Mineral Nutrition Information System. Geneva, World Health Organization, 2011 (, accessed 7 September 2015)

[4]Horton S, Ross J. The economics of iron deficiency. Food Policy 2003;28: 51-75.

[5] Black MM. Integrated strategies needed to prevent iron deficiency and to promote early child development. Journal of Trace Elements in Medicine and Biology 2012;26(2-3): 120—3.

[6] Christian P, Mullany LC, Hurley KM, Katz J, Black RE. Nutrition and maternal, neonatal, and child health. Semin Perinatol. 2015 Aug;39(5):361-72

[7] Nokes C, Bosch C, Bundy D. The effects of iron deficiency and anemia on mental and motor performance, education achievement, and behavior in children. International Nutritional Anemia Consultative Group. 1998.

[8] Bobonis G, Miguel E, Puri Sharma C. Iron deficiency anemia and school participation. Poverty Action Lab Paper No. 7. March 2004. Poverty Action Lab.

[9] Barkley J, Wheeler K, Pachon H. Anaemia prevalence may be reduced among countries that fortify flour. British Journal of Nutrition 2015;114(2): 2665-273)

[10] Gera T, Sachdev HS, Boy E.Effect of iron-fortified foods on hematologic and biological outcomes: systematic review of randomized controlled trials. Am J Clin Nutr. 2012 Aug;96(2):309-24.


[12] Kongkachuichai R, Kounhawej A, Chavasit V, Charoensiri R. Effects of various iron fortificants on sensory acceptability and shelf-life stability of instant noodles. Food and Nutrition Bulletin, vol. 28, no. 2. 2007. The United Nations University.

[13] Beinner, Mark Anthony, Soares, Anne Danieli Nascimento, Barros, Ana Laura Antunes, & Monteiro, Marlene Azevedo Magalhães. (2010). Sensory evaluation of rice fortified with iron. Food Science and Technology (Campinas), 30(2), 516-519 :// 10.1590/S0101-20612010000200034.

[14] Peña-Rosas JP, Field MS, Burford BJ, De-Regil LM. Wheat flour fortification with iron for reducing anaemia and improving iron status in populations (Protocol). Cochrane Database of Systematic Reviews 2014, Issue 9.

[15] Pasricha SR, De-Regil LM, Garcia-Casal MN, Burford BJ, Gwirtz JA, Peña-Rosas JP. Fortification of maize flour with iron for preventing anaemia and iron deficiency in populations (Protocol). Cochrane Database of Systematic Reviews 2012, Issue 11.

[16] Ashong J, Muthayya S, De-Regil LM, Laillou A, Guyondet C, Moench-Pfanner R, Burford BJ, Peña-Rosas JP. Fortification of rice with vitamins and minerals for addressing micronutrient malnutrition (Protocol). Cochrane Database of Systematic Reviews 2012, Issue 6.

[17] Maria Nieves Garcia-Casal, Juan Pablo Pena-Rosas, Diego Moretti, Richard Hurrell, Monica Flores-Urrutia, Hala Boukerdenna. Bioavailability of iron compounds for use in food fortification. PROSPERO 2015: CRD42015024693. .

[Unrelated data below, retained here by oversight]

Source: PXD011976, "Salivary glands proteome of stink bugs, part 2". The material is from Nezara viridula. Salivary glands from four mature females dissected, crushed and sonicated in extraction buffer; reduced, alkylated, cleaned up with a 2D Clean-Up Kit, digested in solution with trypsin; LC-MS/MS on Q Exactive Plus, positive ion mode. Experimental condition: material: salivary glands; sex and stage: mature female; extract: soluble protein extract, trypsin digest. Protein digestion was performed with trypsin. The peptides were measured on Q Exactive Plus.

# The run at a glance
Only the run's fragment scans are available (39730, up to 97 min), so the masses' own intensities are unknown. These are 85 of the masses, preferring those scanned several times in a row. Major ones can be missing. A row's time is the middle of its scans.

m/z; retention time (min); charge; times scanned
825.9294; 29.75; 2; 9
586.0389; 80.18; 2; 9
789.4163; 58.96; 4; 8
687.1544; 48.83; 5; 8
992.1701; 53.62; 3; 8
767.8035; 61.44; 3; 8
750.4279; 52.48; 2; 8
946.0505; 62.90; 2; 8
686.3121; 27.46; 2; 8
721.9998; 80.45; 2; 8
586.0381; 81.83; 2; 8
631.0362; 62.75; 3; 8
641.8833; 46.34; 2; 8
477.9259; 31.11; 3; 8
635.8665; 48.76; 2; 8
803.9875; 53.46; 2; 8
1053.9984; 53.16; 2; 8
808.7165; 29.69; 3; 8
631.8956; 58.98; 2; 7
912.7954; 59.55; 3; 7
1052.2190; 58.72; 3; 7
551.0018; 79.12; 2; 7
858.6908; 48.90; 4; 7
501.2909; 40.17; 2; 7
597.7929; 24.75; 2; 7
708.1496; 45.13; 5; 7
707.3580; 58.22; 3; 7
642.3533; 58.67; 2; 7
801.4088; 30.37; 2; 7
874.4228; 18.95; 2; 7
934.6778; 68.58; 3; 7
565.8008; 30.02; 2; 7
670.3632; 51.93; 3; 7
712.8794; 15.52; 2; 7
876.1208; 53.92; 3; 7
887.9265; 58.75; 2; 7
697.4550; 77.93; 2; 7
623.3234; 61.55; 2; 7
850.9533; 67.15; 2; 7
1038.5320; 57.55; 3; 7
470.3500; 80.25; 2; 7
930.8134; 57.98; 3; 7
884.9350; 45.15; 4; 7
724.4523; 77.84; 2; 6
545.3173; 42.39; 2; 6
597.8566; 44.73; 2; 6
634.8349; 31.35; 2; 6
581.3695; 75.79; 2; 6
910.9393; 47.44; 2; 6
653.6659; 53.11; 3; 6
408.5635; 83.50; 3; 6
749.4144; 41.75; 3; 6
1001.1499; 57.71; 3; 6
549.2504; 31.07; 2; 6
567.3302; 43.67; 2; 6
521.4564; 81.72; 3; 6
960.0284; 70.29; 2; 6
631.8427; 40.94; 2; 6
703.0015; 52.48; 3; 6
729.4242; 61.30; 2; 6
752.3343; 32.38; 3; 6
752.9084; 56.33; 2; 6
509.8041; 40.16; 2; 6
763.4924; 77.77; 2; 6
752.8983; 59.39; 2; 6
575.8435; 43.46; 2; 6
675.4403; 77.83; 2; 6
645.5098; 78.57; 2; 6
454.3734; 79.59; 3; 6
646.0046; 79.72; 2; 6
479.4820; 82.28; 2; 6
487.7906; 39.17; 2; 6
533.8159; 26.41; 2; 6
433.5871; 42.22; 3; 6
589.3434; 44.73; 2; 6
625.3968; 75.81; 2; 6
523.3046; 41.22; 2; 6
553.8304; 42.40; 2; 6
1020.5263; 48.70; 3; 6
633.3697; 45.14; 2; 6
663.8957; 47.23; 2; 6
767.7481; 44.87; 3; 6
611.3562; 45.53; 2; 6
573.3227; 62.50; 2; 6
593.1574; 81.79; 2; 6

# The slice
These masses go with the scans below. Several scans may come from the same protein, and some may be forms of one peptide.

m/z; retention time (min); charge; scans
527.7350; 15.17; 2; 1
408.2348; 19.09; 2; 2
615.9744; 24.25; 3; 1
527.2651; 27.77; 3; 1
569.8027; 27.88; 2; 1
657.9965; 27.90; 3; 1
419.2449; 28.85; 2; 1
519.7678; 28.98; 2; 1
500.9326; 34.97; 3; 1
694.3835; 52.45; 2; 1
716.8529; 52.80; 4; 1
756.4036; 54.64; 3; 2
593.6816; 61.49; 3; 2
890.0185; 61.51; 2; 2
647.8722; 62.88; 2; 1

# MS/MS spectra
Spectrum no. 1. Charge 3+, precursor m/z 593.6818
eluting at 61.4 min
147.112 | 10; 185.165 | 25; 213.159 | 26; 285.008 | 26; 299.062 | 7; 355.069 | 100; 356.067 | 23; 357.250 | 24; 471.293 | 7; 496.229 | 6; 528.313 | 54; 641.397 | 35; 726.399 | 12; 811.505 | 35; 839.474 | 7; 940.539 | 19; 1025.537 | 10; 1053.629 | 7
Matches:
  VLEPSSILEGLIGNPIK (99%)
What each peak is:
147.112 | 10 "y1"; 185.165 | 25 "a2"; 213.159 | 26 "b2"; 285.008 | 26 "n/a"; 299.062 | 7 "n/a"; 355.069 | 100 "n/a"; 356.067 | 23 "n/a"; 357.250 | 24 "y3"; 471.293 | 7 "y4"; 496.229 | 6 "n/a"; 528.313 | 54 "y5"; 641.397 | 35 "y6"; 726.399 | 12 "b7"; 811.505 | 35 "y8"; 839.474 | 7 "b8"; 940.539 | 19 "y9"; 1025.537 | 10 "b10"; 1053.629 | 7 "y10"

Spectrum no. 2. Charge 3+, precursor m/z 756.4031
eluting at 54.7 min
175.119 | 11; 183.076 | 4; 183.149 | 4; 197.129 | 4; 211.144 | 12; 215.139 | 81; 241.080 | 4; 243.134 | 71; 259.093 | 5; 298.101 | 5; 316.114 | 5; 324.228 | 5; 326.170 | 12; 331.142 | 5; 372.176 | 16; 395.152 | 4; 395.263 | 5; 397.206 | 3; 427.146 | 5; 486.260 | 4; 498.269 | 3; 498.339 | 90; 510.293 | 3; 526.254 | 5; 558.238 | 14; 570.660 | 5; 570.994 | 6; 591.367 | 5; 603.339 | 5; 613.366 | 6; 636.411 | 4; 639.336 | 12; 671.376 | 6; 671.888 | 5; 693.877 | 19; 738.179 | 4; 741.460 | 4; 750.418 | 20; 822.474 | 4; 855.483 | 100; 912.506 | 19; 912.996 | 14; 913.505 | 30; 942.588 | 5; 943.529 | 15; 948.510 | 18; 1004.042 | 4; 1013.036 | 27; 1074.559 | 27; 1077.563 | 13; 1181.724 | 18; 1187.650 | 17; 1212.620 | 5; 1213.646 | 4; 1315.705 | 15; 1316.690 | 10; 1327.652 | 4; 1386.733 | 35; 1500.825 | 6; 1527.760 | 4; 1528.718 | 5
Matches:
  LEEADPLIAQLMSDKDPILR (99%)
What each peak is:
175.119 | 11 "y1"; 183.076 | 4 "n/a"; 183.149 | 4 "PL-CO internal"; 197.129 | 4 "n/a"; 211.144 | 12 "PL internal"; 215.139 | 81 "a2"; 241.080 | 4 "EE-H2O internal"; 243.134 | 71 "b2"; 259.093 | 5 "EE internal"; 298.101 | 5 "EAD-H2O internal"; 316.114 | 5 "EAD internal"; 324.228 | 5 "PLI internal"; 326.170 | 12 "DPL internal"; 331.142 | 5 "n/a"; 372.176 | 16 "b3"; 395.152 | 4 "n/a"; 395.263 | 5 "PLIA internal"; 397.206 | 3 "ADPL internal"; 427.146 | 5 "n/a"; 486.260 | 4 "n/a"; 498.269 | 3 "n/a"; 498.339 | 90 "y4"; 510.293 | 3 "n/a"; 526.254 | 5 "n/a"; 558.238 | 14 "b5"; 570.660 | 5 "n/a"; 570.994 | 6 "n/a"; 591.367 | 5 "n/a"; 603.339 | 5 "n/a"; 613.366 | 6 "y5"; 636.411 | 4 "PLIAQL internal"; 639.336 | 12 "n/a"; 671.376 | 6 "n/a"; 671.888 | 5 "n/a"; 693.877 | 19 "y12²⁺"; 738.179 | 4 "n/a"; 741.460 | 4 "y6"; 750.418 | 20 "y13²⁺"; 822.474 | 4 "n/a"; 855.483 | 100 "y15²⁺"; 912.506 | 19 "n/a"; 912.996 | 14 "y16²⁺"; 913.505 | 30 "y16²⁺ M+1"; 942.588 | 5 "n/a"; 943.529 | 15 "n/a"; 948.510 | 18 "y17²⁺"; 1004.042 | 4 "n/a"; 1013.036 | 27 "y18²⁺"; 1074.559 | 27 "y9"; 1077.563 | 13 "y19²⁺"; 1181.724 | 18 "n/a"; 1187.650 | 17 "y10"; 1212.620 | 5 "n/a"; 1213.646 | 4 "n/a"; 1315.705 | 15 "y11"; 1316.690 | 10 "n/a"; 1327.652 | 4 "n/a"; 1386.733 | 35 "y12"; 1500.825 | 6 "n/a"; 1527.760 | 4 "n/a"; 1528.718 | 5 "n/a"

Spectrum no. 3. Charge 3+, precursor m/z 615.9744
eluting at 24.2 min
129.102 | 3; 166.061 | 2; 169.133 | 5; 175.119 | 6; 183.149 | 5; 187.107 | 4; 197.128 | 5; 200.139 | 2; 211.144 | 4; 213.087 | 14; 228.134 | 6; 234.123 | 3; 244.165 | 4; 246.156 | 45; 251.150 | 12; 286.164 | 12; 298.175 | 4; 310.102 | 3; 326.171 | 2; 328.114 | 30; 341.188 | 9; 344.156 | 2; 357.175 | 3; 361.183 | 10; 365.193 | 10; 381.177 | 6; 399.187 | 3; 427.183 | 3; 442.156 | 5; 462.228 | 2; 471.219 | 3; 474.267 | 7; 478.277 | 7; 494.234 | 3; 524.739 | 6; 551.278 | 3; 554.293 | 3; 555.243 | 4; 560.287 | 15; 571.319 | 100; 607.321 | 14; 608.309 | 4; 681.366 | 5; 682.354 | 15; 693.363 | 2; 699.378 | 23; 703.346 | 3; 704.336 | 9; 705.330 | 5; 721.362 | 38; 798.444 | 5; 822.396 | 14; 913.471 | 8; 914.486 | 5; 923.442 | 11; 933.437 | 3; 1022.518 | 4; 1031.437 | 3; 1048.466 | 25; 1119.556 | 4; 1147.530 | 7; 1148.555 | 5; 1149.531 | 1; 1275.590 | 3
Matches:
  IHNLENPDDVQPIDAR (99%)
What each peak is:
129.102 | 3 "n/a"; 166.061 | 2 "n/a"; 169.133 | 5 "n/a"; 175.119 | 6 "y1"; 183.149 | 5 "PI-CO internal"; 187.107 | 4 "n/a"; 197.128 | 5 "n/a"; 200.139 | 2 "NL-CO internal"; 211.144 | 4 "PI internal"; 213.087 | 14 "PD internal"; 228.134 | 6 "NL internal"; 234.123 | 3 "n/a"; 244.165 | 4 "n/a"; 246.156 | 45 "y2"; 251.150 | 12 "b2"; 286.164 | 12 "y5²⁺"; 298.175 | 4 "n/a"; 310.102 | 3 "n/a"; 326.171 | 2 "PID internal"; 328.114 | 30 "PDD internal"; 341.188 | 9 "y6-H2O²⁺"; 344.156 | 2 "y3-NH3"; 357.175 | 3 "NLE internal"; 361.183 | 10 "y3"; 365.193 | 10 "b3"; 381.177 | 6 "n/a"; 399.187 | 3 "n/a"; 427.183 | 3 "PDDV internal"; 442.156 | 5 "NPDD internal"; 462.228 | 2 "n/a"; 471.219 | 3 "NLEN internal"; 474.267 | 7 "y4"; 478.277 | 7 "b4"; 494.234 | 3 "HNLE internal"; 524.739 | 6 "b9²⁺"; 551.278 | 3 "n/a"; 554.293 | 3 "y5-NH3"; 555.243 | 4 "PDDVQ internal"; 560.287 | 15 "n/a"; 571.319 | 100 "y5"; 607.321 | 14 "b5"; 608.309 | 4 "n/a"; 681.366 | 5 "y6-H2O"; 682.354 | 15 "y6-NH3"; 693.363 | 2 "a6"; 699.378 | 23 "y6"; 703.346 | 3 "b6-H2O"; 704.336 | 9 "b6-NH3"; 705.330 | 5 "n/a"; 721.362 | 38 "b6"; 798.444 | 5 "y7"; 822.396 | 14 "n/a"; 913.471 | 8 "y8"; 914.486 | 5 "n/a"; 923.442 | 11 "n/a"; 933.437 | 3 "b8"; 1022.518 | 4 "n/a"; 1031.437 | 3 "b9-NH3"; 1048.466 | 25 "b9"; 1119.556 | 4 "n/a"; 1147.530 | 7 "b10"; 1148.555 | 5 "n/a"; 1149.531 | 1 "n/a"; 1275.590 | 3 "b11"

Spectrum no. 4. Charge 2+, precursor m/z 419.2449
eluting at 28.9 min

[18] Peña-Rosas JP, De-Regil LM, Dowswell T, Viteri FE. Daily iron supplementation during pregnancy (Review). The Cochrane Collaboration. 20012.

[19] Hoa P, Khan N, Beusekom C, Gross R, Conde W, Khoi H. Milk fortified with iron or iron supplementation to improve nutritional status of pregnant women: An intervention trial from rural Vietnam. Food and Nutrition Bulletin, vol. 26, no. 1. 2005. The United Nations University.

[20] Nestel P, Naluboa R. Manual for wheat fortification with iron. USAID. 2000.

[21] NIH. How is iron deficiency anemia treated? National Heart, Lung, and Blood Institute. 2011.

[22] Martins, J. M. (2012). Universal iron fortification of foods: the view of a hematologist. Revista Brasileira de Hematologia E Hemoterapia, 34(6), 459—463.

[23] Brittenham G. Safety of flour fortification with iron. Columbia University. 2004.

[24] Iron tablets: indications, side effects, warnings. Clinical Drug Information. LLC. 2015.

[25] Garcia-Casal MN, Pasricha SR, Martinez RX, Lopez-Perez L, Peña-Rosas JP. Serum or plasma ferritin concentration as an index of iron deficiency and overload. Cochrane Database of Systematic Reviews 2015, Issue 7. Art. No.: CD011817. DOI: 10.1002/14651858.CD011817.

[26] Allen L, Beloist B, Dary O, Hurrell R. Guidelines on food fortification with micronutrients. World Health Organization/ Food and Agricultural Organization. 2006.

[27] Osungbade K and Oladunjoye A, "Preventive Treatments of Iron Deficiency Anaemia in Pregnancy: A Review of Their Effectiveness and Implications for Health System Strengthening," Journal of Pregnancy, vol. 2012, Article ID 454601, 2012. doi:10.1155/2012/454601.

[28] Hurrell R1, Ranum P, De Pee S, Biebinger R, Hulthen L, Johnson Q, Lynch S. Revised recommendations for iron fortification of wheat flour and an evaluation of the expected impact of current national wheat flour fortification programs. Food Nutrition Bulletin, 2010.

[29] WHO, FAO, UNICEF, GAIN, MI, & FFI. Recommendations on wheat and maize flour fortification. Meeting Report: Interim Consensus Statement. Geneva, World Health Organization, 2009

[30] Reveiz L, Gyte GML, Cuervo LG, Casasbuenas A. Treatments for iron-deficiency anaemia in pregnancy. Cochrane Database of Systematic Reviews 2011, Issue 10. Art. No.: CD003094, DOI:10.1002/14651858.CD003094.pub3.

[31] PAHO/WHO. Final Report. 2 Oct 2009. CD49/FR. 49th Directing Council. 61st Session of the Regional Committee.

[32] Zamora, Gerardo et al. Consideraciones sobre la elaboración de las directrices de nutrición de la Organización Mundial de la Salud y su implementación.ALAN [online]. 2015, vol.65, n.1 [citado 2016-01-24], pp. 1-11 . Disponible en: <>. ISSN 0004-0622.

[33] Petkovic J, Jull J, Armstrong R, Boyer Y, Cuervo LG, and 20 more. Protocol for the development of a CONSORT-equity guideline to improve reporting of health equity in randomized trials. Implementation Science, 2015-10-21.

[34] Dary O, Freire W, Kim S. Iron compounds for food fortification: guidelines for Latin America and the Caribbean 2002. Nutr Rev. 2002 Jul;60(7 Pt 2): S50-61.

Contact us: in PAHO/HQ:; in the countries: list of focal points